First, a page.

The gold beyond medals for high-profile Chinese athletes
Athletics are proving a safe trump card to play for fashion brands in China. Sports stars, with their healthy public images, have become the new darlings of the industry even as China cracks down on celebrity excesses.
As the Beijing 2022 Winter Olympics ended, partnerships between brands and medal winners emerged more close-knit than ever. Sportsmen and women are appearing more on TV commercials and in the front rows of fashion shows.
Superstar freestyle skier Gu Ailing, or Eileen Gu, who won two golds and one silver medal for Team China in the Olympics, is undoubtedly the hottest fashion icon on the scene.
The endorsements and sponsorship deals of the 18-year-old American-Chinese span domestic and international brands, including sportswear, cosmetics, food and beverages, home furnishings, social network apps and even financial products.
Gu reportedly made US$42 million in endorsements last year before she even stepped foot on the slopes.
She is a promotional face for the likes of Tiffany, luxury watchmaker IWC, Louis Vuitton and Victoria's Secret. In China, she has signed more than 20 endorsement agreements with companies such as China Mobile, China Bank and dairy producer Mengniu. She is also the spokesperson for Luckin Coffee, the Starbucks of China.
"With the increasingly tight link between sports and business, athletes are becoming high-quality idols pursued by young people," said Jiang Minghua, professor of Guanghua School of Management, Peking University. "People naturally have great trust in athletes because they are reliable with clean records, professionals with years of hard practice, attractive in personality and nationalistic. And these qualities will be projected to the brands they endorse."
Gu is hardly alone in cashing in on her fame.
Sprinter Su Bingtian, who set a new Asian record of 9.83 seconds in the men's 100-meter semifinal at the Tokyo Olympics, has become the ambassador of consumer-electronics company Xiaomi, menswear brand Septwolves and Empow of GAC Motor.
Fencer Sun Yiwen, a gold medalist in the women's individual epee at the Tokyo Games, appears in the Dior Vibe campaign. Pro surfer Guo Shujuan, or Monica Guo, has shown up in ads for Chanel, Calvin Klein, Tommy Hilfiger and Lancȏme, and also is a poster girl for fashion magazines Vogue, Elle, Bazaar and Marie Claire.
Unlike the lives of most celebrities and pop stars, athletes lead disciplined lives, which reduces the risk of unseen scandals popping up to blemish a brand name.
Last week, Chinese actor Deng Lun was fined 106 million yuan (US$16.7 million) for tax evasion, according to Shanghai's State Taxation Administration.
He is the latest high-profile target in China's crackdown on showbiz ignominy, following in the footsteps of a long list of Chinese stars like Zheng Shuang, Kris Wu and one-time top live-streamer Viya, who fell from grace for alleged personal and financial misconduct last year. The nation's "zero tolerance" for stars who run afoul of the law makes them disappear from the public eye overnight.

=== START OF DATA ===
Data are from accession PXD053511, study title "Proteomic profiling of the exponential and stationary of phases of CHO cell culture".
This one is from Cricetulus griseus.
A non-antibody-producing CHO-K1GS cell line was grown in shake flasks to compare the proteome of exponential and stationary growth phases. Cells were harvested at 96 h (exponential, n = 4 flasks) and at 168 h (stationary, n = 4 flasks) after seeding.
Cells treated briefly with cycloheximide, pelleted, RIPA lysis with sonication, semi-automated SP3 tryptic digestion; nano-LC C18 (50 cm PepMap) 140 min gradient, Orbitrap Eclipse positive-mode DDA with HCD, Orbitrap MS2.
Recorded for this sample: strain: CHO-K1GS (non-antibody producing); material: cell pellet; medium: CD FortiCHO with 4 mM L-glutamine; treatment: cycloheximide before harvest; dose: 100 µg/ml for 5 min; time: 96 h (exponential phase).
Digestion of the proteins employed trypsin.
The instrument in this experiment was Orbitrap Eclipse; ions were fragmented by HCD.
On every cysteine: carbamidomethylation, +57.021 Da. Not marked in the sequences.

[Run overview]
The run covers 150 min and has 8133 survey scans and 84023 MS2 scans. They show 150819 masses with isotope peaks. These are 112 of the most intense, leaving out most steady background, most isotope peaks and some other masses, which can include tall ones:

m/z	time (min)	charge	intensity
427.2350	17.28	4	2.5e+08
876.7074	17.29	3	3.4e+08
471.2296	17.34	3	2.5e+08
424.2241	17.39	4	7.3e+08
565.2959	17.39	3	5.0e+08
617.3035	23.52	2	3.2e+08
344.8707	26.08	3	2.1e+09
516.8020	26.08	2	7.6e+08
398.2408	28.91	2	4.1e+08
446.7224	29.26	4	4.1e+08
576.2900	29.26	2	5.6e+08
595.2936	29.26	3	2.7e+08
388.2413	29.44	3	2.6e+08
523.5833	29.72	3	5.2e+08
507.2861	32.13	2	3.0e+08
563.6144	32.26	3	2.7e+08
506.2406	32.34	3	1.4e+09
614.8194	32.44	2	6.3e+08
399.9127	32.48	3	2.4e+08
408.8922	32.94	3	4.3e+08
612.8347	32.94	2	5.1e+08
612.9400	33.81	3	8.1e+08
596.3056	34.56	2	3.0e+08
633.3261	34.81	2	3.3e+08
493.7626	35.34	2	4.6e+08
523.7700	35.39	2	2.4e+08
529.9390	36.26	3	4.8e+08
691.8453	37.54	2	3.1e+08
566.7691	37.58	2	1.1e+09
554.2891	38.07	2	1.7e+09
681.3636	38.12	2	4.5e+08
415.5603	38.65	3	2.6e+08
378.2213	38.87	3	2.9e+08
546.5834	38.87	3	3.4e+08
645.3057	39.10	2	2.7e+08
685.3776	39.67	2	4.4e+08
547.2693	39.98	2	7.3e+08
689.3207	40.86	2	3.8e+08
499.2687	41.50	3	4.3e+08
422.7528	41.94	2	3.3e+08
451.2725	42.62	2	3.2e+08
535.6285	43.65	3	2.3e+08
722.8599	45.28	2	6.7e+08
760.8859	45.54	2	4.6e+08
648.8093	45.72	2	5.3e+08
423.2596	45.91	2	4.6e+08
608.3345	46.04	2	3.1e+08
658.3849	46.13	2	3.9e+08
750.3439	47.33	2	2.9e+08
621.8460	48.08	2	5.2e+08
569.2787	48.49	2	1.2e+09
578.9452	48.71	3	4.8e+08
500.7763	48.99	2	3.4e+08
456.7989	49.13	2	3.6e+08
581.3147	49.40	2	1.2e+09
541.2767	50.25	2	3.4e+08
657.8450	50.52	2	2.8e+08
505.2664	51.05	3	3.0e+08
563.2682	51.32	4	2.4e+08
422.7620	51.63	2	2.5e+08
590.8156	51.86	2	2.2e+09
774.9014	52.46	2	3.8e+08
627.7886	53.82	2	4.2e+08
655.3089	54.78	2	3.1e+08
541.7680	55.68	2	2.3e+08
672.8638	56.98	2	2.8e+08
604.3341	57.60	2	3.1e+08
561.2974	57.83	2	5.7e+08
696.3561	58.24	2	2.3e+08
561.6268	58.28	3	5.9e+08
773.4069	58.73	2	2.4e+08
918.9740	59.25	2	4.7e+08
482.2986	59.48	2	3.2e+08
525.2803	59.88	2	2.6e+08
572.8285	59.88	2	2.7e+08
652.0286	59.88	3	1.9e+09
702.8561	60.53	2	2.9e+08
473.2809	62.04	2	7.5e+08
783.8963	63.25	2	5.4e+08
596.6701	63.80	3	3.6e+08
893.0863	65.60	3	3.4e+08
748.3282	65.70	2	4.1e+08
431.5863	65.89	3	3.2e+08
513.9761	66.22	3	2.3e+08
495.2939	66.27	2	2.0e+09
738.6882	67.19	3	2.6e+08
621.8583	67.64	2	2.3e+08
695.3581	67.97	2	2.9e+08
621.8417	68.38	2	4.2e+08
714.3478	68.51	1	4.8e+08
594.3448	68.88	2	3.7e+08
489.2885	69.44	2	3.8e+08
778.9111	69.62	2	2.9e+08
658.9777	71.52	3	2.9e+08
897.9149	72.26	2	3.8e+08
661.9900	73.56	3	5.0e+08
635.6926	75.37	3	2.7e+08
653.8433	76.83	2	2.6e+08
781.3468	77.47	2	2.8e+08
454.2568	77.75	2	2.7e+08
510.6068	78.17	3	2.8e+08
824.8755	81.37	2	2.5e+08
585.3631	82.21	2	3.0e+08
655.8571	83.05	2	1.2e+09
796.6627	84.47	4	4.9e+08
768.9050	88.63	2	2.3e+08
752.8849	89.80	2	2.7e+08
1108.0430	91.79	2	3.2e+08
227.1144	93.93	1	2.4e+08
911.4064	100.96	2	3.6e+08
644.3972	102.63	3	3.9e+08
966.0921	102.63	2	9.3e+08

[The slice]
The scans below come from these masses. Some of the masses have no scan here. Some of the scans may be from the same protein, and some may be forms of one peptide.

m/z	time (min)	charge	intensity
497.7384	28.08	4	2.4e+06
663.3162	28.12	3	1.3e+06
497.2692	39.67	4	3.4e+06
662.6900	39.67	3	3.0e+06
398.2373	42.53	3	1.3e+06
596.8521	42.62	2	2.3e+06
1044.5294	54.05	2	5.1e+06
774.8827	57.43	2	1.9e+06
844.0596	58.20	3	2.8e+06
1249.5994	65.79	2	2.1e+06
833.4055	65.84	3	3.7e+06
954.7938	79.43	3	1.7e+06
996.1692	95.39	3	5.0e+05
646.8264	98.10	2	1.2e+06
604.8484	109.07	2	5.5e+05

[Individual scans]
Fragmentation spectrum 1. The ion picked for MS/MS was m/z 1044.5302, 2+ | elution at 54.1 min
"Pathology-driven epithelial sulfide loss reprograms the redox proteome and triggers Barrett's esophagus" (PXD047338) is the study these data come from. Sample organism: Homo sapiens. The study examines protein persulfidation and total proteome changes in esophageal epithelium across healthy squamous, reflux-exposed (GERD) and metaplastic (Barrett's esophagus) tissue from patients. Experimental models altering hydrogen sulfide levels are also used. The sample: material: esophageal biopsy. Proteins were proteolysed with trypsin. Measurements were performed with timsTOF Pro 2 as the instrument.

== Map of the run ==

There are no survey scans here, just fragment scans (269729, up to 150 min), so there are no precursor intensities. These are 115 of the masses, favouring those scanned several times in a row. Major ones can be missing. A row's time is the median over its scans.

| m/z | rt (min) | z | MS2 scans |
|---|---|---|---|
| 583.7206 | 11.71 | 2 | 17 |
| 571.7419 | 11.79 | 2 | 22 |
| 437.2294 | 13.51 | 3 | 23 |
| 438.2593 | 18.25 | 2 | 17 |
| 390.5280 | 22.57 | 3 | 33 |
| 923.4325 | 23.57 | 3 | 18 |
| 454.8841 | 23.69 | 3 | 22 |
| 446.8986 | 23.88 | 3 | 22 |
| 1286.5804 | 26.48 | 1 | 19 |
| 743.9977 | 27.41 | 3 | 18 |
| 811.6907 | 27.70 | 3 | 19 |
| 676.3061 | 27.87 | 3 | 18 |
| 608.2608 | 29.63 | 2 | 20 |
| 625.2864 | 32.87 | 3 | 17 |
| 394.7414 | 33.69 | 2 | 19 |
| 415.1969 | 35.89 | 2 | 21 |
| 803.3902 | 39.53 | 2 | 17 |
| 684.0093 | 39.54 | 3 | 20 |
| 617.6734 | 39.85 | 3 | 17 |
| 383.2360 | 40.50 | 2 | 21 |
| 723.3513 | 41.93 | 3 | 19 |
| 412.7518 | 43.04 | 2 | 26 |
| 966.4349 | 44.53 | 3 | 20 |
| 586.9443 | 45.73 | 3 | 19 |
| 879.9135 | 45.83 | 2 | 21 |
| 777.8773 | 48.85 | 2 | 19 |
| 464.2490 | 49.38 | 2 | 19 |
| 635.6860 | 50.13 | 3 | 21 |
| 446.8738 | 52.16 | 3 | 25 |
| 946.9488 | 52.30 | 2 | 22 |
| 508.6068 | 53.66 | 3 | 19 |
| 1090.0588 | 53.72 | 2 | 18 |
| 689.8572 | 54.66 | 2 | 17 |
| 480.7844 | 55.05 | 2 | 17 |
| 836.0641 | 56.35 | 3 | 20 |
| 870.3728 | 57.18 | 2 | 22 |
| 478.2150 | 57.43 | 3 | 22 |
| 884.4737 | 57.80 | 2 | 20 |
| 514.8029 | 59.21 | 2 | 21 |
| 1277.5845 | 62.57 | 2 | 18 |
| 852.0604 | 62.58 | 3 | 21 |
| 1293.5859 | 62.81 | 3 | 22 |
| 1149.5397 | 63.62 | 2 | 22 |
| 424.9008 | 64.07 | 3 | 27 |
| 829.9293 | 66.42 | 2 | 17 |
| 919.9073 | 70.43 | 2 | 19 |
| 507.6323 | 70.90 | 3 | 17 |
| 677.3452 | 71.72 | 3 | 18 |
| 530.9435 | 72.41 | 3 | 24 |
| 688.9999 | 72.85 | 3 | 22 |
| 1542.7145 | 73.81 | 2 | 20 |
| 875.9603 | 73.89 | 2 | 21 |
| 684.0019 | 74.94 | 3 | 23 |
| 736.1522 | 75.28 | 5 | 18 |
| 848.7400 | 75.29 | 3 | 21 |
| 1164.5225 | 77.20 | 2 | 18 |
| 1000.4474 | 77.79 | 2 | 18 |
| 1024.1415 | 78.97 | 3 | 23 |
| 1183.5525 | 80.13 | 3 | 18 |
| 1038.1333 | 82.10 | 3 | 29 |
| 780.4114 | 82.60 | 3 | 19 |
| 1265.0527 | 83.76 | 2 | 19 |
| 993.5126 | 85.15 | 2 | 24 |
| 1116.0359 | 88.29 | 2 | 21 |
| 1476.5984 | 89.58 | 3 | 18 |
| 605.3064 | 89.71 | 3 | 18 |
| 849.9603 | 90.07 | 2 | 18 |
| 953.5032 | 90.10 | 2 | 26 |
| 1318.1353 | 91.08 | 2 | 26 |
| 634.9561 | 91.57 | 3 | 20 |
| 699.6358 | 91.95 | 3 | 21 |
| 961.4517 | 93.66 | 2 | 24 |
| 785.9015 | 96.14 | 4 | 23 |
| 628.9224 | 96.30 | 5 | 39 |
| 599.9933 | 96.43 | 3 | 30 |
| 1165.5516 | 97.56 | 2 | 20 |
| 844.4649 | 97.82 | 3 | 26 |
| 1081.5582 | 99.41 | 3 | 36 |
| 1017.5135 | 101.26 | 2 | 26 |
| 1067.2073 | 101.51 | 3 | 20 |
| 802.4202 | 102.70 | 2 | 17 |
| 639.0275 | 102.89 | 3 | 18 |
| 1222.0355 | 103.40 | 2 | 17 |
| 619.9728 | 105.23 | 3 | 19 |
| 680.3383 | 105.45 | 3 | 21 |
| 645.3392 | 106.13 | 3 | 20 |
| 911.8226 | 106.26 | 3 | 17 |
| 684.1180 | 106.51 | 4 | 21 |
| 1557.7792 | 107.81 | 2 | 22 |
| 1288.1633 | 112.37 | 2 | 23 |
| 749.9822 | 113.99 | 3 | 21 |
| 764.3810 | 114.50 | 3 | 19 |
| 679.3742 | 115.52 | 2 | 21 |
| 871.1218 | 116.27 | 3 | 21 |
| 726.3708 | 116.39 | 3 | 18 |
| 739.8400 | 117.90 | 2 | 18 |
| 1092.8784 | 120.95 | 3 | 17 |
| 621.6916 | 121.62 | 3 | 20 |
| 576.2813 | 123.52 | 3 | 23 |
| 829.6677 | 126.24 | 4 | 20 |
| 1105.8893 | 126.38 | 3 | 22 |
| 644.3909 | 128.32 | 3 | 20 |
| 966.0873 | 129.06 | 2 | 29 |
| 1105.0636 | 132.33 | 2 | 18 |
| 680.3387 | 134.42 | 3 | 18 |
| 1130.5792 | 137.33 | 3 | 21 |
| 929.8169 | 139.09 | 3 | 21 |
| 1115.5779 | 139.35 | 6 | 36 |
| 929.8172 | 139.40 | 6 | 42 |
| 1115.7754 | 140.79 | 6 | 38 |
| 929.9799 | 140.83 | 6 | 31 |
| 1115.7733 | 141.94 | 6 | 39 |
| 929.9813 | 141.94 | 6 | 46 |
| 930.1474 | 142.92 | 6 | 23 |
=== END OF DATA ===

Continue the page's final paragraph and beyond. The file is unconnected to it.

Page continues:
Deng lost all of his commercial endorsements, which included contracts with Roger Vivier, L'Oréal and Gucci. His official accounts on various social networks have been deleted.
"Brands and their ambassadors are on the same boat," Professor Jiang said. "Negative news affects the commercial value of the merchandise the ambassador is promoting, dragging a brand name into the mud. That's why sports stars with more impeccable public images might be a safer choice."
Safe but not always.
When Yang Qian won the gold medal in the women's 10-meter air rifle event at the Tokyo Olympics, 10 of the 11 messages she posted in a month on her social network were commercial advertisements.
"Can't you focus on what you're supposed to be doing?" one Weibo user said under one of the posts.
"Among all Chinese champions, you're the cockiest," another netizen observed.
Volleyball star Zhang Changning suffered a similar backlash after she signed a brand contract after the defending champion Chinese women's volleyball team crashed out of the Tokyo Olympics.
"Is making money so important to you?" a netizen posted on her Weibo account.
Such online criticism, however, evoked a barrage of positive retaliation.
"Who are the sour grapes?" wrote one commentator.
"Stop putting moral pressure on them!" wrote another.
It's a sign of changing times. For decades, Chinese athletes were above commercial endorsements. They were stereotyped as highly self-disciplined individuals subordinate to national glory, not money-spinning.
That was largely due to China's tightly controlled state-sponsored sports system. However, the advent of digital technology and social media has opened new opportunities for the younger generation of high-profile Chinese athletes.
They're active on social network platforms, happy to share their daily training life on the Internet with selfies and short videos. They have a more open mindset and don't seem daunted by the risk of criticism.
"Please pay attention to fat girls. They're nice girls, too" shot putter Gong Lijiao, who weighs about 108 kilograms, said after she won a gold medal in Tokyo.
She appeared in a bespoke red ensemble in Milan-based Prada's 2022 spring fashion campaign, together with acclaimed Olympics marathon runner Li Zhixuan, women's national water polo team member Xiong Dunhan and bronze-medal winning basketballer Yang Shuyu.
"Every gram of my fat is useful," Gong said with a big smile during one interview.
"That is what you call personal charisma," said Professor Jiang. "Each athlete has a story to tell: how they train, how they compete, how they cope with failure and how they heal from injuries. These are the core value for a brand – qualities that pop stars don't have."